For the ninth consecutive year, Maryland students are at the top of the nation in success on the Advanced Placement (AP) exams, according to new data from the College Board.
The percentage of Maryland seniors who earned a score of 3 or higher on one or more AP exam broke 30 percent for the first time — 31.8 percent in 2014. That was more than a two percentage point increase over 29.6 percent reached in 2013. A score of 3 or better is the threshold at which many higher education institutions award college credit for high school students on an AP assessment.
The percentage of Maryland graduates scoring a 3 or higher on an AP test has increased 12.5 percent points from 19.3 percent in 2004. That was the last year that Maryland did not rank number one in AP success.
In May 2014, Maryland high school students took nearly 80,000 AP exams that resulted in scores of 3, 4, or 5. Based on students’ opportunity to earn at least three college credits for each exam scoring 3 or better, this represents an estimated 230,838 college credits and a potential savings of $67 million in credit hour costs, according to the College Board.
Connecticut again ranked second in success, with 30.8 percent of its seniors earning a 3 or higher, followed by Florida and Virginia — both with 30.0 percent. The national average was 21.6 percent.
“Maryland schools are focused on preparing graduates for their next step, be it college or career, and the AP program provides students with a strong cornerstone for the future,” said State Superintendent of Schools Lillian Lowery. “Our students are making important progress, but there remains room for improvement. We must continue narrowing the gap in student achievement and make certain all students have access to getting great learning opportunities.”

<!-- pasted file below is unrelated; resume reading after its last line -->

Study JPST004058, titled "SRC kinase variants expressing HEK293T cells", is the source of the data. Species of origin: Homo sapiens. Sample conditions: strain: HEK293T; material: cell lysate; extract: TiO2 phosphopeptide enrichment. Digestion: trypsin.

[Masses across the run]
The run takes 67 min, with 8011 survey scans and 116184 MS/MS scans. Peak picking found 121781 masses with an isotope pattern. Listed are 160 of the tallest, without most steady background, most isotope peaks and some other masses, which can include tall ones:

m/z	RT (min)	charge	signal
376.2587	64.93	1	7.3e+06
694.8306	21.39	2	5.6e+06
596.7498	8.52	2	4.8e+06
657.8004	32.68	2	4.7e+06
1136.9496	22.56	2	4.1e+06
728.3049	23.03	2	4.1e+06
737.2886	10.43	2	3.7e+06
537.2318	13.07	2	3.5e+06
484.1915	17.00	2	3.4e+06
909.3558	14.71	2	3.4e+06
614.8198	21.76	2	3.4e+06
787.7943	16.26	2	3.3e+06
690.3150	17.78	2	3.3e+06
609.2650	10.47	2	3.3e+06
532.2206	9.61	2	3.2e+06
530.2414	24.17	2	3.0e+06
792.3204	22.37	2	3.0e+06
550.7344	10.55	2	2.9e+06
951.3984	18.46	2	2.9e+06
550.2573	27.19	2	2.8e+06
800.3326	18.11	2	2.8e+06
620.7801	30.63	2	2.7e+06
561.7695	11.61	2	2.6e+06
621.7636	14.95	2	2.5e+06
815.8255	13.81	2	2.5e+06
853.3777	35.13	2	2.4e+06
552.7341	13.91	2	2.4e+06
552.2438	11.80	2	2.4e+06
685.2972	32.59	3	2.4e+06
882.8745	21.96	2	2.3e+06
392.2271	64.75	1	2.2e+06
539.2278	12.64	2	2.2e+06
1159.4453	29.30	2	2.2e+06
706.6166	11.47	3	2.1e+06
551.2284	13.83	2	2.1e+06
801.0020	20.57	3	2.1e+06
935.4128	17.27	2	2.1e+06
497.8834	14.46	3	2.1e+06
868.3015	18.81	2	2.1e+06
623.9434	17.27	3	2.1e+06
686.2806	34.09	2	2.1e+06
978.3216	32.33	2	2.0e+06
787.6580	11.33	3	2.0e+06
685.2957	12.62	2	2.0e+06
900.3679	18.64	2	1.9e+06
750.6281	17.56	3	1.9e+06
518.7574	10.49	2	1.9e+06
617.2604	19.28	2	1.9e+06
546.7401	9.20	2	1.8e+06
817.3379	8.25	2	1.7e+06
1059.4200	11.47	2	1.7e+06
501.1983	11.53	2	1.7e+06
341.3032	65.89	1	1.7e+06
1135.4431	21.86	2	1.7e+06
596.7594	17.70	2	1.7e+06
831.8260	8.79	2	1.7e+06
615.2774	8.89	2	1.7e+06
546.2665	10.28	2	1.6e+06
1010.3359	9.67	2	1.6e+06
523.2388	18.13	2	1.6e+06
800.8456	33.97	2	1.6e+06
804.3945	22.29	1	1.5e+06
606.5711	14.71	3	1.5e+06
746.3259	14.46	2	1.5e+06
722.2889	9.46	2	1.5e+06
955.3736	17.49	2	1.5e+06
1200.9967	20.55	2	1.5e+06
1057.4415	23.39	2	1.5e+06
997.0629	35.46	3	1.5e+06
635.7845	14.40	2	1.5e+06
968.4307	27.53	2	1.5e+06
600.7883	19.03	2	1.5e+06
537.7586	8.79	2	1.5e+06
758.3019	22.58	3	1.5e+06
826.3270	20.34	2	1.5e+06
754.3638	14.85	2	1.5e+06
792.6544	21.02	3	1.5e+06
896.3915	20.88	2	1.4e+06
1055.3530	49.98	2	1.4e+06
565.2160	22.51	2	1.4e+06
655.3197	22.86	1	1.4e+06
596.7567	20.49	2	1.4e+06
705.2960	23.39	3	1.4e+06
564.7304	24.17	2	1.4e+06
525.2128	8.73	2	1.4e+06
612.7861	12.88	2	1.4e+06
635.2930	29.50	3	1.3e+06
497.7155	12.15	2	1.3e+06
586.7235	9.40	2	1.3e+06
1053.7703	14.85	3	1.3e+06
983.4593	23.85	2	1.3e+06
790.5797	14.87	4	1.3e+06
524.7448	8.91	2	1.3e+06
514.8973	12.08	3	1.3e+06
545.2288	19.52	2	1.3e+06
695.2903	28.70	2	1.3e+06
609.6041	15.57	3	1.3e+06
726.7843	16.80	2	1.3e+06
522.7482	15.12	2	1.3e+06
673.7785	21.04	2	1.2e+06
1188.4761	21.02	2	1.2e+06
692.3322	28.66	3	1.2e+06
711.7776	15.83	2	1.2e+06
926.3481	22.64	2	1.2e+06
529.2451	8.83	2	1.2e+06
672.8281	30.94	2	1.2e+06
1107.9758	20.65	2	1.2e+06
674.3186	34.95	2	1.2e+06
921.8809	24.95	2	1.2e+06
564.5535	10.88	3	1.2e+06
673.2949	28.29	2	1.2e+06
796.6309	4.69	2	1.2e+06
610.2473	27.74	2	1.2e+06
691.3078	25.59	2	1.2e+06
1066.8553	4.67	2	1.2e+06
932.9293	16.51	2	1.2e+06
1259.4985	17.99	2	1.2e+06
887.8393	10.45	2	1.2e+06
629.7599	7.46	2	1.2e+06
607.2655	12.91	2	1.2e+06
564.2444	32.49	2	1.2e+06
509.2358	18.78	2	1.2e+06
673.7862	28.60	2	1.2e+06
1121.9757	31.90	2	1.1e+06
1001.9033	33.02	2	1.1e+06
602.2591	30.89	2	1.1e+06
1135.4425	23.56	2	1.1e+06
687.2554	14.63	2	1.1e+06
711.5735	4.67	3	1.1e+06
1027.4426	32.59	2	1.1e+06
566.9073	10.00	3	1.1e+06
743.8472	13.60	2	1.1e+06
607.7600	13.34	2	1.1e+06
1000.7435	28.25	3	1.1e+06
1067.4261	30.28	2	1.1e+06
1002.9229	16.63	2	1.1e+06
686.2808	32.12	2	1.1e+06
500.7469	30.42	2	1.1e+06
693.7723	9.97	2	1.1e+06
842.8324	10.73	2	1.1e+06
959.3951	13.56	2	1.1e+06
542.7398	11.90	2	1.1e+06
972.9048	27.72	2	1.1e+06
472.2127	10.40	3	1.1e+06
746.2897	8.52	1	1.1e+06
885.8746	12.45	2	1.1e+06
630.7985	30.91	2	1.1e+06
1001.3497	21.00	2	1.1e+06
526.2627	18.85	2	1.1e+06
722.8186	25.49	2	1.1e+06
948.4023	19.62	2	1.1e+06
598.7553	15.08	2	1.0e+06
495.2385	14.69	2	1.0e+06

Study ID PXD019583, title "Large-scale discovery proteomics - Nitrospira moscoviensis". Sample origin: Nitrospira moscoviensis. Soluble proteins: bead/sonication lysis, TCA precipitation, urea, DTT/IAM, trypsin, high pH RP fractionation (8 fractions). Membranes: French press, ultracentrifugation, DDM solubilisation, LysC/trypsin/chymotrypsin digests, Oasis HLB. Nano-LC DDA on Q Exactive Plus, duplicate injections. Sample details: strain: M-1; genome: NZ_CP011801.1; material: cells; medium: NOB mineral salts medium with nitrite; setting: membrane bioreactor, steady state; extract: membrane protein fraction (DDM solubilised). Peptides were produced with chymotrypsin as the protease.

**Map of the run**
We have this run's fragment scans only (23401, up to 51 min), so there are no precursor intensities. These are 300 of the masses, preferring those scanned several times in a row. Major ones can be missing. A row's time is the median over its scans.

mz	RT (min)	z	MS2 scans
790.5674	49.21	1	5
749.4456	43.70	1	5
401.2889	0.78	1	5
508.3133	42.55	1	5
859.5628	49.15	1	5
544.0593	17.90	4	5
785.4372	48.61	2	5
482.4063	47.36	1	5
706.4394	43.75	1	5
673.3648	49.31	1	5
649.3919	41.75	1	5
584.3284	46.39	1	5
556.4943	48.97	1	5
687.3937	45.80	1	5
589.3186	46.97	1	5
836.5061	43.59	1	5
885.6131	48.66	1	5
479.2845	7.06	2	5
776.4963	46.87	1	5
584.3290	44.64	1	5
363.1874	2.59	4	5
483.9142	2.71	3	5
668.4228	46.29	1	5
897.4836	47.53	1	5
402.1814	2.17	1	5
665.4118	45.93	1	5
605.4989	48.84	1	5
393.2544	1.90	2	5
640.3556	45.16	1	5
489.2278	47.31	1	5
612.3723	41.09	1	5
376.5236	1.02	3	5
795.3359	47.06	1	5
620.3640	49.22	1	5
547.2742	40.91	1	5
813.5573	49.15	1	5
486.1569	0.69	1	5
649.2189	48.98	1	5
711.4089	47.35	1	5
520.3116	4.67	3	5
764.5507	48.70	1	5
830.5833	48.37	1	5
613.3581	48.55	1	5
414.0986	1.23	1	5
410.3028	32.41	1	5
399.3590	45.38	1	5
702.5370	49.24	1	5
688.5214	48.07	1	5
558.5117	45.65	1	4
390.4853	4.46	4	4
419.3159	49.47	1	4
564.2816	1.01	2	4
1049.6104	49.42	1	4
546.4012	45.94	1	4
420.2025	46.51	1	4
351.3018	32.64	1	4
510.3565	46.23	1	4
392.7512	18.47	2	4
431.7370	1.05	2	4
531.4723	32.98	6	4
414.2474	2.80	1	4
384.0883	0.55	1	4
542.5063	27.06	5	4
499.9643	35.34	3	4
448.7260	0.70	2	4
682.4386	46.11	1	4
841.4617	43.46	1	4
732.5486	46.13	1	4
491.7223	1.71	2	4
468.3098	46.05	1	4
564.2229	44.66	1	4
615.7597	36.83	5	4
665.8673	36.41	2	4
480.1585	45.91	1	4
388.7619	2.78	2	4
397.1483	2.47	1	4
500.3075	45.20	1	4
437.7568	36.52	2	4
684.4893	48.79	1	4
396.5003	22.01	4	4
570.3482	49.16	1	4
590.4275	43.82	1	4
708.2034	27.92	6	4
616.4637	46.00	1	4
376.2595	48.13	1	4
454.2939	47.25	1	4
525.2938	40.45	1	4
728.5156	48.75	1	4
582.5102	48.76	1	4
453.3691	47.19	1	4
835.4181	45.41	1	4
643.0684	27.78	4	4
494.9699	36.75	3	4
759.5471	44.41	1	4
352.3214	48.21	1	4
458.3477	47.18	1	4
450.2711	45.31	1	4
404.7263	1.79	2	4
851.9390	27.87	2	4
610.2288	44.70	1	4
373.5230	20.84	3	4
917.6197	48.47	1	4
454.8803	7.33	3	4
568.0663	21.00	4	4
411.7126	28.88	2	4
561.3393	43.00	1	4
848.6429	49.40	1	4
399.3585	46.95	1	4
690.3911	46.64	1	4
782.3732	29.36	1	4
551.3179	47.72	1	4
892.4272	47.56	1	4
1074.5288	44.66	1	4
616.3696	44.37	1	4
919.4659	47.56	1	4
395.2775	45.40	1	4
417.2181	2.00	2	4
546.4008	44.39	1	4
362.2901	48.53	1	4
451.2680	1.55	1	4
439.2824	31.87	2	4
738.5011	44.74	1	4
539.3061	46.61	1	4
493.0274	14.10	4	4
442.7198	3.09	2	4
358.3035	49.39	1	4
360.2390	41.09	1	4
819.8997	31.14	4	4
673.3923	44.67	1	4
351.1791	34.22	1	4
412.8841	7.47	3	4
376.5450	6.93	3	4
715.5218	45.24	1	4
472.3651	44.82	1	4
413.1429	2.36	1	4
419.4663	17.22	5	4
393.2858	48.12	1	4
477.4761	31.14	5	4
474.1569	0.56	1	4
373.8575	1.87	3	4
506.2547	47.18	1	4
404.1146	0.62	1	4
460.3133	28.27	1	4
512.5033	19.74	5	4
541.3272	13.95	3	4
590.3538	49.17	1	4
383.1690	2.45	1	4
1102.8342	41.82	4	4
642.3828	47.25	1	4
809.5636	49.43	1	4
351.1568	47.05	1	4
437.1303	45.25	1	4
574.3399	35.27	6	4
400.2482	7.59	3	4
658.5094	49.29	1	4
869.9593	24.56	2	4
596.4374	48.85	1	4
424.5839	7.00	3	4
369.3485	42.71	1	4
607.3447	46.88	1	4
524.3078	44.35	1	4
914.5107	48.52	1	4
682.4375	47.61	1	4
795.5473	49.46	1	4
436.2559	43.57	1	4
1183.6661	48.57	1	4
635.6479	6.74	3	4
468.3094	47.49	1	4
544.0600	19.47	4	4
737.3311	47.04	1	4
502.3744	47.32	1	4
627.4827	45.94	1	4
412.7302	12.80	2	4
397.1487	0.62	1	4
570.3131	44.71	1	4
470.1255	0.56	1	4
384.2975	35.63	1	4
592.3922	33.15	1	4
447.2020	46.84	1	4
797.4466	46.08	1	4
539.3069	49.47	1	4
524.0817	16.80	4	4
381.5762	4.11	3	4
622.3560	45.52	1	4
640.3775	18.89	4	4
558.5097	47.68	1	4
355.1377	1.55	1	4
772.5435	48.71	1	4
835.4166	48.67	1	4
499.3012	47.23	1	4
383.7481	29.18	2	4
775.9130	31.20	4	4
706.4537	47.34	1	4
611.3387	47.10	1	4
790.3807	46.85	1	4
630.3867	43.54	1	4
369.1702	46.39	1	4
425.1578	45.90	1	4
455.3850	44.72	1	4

The new statistics are included in AP cohort data the College Board recently released for the class of 2014. The data release replaced “The AP Report to the Nation,” which the organization had published for the previous decade.
The College Board’s new analysis of the college-level assessment program provides a variety of information on efforts taking place in Maryland schools. For example:
- More than half of all Maryland high school graduates take at least one AP exam while in high school, and that tally has nearly doubled over the past decade. In 2004, 28.9 percent of Maryland graduates had taken at least one AP exam during their high school career. By 2014, 50.9 percent of seniors were taking at least one of the rigorous exams. Only the District of Columbia (60.2 percent) and Florida (57.2 percent) had a higher rate of participation.
- The number of African American seniors who have taken an AP exam and received a grade of 3 or better has tripled since 2004. Just 716 African American seniors had received a grade of 3 or better in 2004; by 2014 that number had increased to 2,411.
- The number of Hispanic seniors receiving a 3 or better on an AP test has more than tripled over the same time period. While 589 Hispanic students received a 3 or better on at least one AP exam in 2004, the number reached 1,705 in 2014.
The College Board’s Advanced Placement Program, which began in 1955, allows students to pursue college-level studies while still in high school. Students of different interests and backgrounds can choose from more than 30 courses to demonstrate their knowledge of rigorous academic curriculum.